Remember that it is a question of evaluating a wine that is still being aged in the cellars. In May, after the tastings and everyone having formed an opinion on the quality, the transactions could begin. Properties will then advertise a selling price and traders will buy, or not. Themselves will then sell the cases to wine merchants, restaurateurs and other private amateurs.
In parallel, the wine will remain 12 to 16 months in its barrels, then will be bottled in the spring of 2023 and shipped in the following months. The châteaux were paid for even before the wines left the estate.
A well-honed mechanism based on two principles. First of all, great wines are rare and it is therefore advisable to reserve them in advance to be sure to have some. Then, their en primeur price must be improved compared to the one that will be in force a few months and years later. From a financial point of view, buying en primeur is always a gamble.
En primeur tasting also requires know-how. Because the wine is “born” in October/November (during vinification) and will only be finished in the spring of year n + 2 (after maturing). Tasting it in April of year n+1, the “baby” is therefore only 6 to 7 months old. “The reds are then often tannic. They will only be softened with the slow aging in barrels”, explains Alizée Huet, technical director of the Trianon castle (14 ha, Saint-Émilion).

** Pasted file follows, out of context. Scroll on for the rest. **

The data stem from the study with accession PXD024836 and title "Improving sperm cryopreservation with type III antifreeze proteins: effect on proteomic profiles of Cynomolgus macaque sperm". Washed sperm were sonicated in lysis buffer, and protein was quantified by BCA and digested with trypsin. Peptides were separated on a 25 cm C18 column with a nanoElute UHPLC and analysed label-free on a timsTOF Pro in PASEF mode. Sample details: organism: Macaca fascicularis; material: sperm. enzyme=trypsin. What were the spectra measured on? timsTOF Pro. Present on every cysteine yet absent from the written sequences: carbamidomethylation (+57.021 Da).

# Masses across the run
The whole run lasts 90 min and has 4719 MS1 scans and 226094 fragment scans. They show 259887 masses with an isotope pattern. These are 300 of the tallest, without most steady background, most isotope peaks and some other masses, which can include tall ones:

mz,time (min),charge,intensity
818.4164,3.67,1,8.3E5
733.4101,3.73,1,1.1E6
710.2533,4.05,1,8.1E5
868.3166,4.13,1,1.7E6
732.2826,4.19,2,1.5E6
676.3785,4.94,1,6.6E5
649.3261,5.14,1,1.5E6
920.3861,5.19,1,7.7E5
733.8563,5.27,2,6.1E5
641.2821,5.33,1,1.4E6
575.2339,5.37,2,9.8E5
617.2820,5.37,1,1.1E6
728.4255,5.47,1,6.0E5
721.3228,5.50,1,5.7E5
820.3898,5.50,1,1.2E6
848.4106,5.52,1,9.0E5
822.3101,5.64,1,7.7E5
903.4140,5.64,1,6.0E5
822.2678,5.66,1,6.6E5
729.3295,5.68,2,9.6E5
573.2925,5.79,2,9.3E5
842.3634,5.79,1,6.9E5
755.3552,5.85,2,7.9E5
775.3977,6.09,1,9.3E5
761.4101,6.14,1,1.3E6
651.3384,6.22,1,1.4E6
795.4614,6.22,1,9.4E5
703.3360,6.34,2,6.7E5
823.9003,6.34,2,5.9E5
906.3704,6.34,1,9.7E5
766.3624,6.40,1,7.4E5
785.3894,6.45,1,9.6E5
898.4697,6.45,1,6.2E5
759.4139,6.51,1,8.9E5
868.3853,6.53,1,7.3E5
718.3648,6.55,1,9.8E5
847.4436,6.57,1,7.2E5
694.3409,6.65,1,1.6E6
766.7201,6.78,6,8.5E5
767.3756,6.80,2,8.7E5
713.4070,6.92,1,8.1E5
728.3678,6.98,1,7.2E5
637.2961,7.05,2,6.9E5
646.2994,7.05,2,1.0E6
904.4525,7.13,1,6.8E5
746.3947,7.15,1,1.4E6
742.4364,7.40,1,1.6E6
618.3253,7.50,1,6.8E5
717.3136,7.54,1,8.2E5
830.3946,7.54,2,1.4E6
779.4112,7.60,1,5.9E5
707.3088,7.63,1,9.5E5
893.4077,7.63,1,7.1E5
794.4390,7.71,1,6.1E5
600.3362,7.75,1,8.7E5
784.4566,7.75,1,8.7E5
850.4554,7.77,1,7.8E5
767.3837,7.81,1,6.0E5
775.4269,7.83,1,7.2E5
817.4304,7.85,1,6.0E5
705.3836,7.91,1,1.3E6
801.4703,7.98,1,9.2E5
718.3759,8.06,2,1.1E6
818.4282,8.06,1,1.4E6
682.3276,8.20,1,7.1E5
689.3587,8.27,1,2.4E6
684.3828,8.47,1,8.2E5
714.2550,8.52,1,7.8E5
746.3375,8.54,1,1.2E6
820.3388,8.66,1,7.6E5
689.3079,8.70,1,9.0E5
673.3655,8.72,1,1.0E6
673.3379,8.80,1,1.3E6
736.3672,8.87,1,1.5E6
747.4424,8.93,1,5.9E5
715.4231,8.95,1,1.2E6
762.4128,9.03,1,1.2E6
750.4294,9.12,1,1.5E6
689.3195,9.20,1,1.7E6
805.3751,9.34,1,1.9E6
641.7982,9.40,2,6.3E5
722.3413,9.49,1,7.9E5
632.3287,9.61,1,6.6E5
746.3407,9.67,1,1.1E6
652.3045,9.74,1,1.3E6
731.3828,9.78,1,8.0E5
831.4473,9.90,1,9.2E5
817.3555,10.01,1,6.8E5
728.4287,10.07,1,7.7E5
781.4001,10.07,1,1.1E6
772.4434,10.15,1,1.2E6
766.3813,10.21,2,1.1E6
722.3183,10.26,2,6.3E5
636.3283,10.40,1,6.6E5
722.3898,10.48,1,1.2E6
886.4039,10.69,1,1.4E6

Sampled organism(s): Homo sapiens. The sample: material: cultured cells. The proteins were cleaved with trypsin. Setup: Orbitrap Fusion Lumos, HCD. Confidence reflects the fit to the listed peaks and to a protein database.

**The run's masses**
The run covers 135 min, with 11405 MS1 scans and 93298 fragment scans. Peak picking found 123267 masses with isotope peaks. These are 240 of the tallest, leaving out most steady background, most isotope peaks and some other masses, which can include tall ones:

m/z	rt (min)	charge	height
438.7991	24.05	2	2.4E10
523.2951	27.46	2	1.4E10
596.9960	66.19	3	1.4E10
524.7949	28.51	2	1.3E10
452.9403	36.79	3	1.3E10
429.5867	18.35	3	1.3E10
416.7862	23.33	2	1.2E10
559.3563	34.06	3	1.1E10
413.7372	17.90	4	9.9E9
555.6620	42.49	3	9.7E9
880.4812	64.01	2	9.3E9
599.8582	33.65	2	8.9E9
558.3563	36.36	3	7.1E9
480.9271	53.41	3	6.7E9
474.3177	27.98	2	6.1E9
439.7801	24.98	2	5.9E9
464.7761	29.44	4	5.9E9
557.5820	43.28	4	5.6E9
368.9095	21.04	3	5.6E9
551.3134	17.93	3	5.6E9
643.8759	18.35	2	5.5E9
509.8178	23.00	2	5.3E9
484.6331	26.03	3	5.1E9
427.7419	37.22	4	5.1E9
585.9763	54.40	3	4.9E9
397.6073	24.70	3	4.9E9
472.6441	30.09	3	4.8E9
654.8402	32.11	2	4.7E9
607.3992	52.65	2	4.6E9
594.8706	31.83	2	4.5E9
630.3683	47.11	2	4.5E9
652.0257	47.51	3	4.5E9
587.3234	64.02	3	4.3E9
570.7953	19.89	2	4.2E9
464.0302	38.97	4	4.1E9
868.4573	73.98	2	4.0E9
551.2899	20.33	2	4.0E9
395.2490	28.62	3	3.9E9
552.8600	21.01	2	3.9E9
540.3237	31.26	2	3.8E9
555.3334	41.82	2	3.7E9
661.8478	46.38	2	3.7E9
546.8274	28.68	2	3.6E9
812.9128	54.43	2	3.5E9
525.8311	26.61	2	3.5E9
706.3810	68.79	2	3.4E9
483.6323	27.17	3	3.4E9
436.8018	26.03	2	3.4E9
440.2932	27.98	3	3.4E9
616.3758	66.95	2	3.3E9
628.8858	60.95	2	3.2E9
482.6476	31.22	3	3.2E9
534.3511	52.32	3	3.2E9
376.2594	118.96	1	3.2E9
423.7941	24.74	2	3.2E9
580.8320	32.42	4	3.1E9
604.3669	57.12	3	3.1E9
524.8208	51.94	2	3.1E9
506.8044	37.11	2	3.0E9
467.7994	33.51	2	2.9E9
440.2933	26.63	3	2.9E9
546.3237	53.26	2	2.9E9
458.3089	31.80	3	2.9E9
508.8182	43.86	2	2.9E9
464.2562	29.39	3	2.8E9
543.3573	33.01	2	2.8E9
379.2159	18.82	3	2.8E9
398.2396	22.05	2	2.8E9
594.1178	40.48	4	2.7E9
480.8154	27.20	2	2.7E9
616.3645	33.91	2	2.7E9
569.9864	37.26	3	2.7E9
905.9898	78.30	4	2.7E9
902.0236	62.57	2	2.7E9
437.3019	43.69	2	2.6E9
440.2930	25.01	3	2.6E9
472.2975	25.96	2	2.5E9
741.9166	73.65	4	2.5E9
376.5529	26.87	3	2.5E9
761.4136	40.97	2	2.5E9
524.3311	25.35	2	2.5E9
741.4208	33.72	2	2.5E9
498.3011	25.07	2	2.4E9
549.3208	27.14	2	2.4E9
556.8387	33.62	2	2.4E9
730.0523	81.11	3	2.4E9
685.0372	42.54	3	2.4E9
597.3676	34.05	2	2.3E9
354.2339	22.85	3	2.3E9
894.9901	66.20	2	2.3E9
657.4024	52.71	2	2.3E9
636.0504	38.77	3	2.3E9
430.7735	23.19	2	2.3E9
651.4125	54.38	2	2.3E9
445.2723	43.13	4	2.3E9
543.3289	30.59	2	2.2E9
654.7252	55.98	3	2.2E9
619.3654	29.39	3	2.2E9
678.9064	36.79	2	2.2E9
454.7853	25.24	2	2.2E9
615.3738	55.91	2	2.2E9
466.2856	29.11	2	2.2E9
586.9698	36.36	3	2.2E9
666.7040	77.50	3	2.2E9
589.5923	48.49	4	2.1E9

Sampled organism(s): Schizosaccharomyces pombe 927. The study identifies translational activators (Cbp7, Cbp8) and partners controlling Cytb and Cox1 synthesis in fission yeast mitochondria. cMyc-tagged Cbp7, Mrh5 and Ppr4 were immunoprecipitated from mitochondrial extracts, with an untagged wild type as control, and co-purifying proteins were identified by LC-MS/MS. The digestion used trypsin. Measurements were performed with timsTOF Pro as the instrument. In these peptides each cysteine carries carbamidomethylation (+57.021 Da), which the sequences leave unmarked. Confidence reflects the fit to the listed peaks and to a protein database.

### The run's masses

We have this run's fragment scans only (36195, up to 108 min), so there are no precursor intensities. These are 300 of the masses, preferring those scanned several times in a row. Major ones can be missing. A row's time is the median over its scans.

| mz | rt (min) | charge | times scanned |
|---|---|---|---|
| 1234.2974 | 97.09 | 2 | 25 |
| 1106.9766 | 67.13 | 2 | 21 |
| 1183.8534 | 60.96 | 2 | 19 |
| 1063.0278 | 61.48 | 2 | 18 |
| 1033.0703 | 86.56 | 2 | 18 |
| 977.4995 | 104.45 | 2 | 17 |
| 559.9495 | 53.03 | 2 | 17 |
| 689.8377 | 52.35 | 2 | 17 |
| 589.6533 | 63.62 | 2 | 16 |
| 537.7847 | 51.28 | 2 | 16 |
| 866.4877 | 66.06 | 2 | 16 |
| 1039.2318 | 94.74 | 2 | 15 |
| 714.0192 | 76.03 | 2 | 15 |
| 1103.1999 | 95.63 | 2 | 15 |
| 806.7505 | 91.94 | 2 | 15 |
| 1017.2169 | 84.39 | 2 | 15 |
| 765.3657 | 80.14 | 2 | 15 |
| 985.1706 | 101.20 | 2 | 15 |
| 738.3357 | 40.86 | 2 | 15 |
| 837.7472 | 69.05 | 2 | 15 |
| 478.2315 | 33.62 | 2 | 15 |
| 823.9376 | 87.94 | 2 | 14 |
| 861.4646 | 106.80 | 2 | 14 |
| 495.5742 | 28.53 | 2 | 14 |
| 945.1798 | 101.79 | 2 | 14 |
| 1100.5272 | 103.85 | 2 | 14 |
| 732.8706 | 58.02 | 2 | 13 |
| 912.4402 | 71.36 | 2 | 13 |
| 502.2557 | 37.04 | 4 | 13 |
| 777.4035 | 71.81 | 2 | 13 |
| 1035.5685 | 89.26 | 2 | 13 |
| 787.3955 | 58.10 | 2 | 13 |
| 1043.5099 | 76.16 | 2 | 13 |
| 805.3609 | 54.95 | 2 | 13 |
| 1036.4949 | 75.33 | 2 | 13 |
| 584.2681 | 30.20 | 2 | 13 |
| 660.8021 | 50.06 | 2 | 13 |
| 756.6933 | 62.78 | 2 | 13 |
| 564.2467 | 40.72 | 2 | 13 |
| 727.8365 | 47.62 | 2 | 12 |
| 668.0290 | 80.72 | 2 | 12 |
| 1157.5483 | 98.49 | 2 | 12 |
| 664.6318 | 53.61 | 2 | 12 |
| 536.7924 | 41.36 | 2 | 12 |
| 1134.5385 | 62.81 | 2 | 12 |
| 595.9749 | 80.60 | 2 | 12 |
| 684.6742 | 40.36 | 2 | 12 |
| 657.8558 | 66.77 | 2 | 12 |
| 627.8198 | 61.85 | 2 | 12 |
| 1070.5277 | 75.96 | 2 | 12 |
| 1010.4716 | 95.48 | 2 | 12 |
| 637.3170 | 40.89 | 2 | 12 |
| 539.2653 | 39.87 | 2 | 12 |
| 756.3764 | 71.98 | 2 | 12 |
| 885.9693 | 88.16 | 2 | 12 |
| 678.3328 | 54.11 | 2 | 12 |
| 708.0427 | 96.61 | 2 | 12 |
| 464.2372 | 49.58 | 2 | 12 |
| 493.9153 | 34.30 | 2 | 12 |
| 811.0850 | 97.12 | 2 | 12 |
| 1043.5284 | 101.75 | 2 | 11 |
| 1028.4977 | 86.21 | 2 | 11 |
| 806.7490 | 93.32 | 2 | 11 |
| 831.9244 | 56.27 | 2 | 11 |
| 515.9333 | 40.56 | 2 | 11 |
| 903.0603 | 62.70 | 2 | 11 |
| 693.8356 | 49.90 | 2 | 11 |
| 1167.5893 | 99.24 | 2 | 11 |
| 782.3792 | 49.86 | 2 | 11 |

“It’s like imagining if a 7-year-old kid will end up with a bachelor’s degree or a polytechnician”
In the first few months, the wine “takes wood” quite violently and it will only acquire a patina and “coax” over time. The stronger the extractions – duration of contact between the skins and the juices during the vinification – the more “stiff” it will be and the delicate tasting. With variations according to the grape varieties. A Merlot, for example, will be more pleasant than a Cabernet Sauvignon.
“It is difficult to project oneself by tasting a wine en primeur”, sums up the professional. It’s like imagining if a 7-year-old kid will end up with a bachelor’s degree or a polytechnician. As a result, professionals taste the wines once they have been bottled to confirm – or not – their first impressions en primeur.
land of wines
The “Terre de Vins” magazine (“Sud Ouest” Group), in partnership with the La Grande Cave site, is organizing a primeur tasting for the general public. Thirty properties (Cantenac Brown, Dauzac, Fourcas Hosten, Suduiraut, etc.) will thus come to appreciate their 2021 vintage (plus another vintage to be delivered).
Friday, April 29 at the InterContinental in Bordeaux from 6 p.m. to 9 p.m. An exceptional master class dedicated to Domaines Barons de Rothschild (Lafite) will be held from 6.15 to 7.15 p.m. Price: 25 euros. Tasting + master class: 150 euros.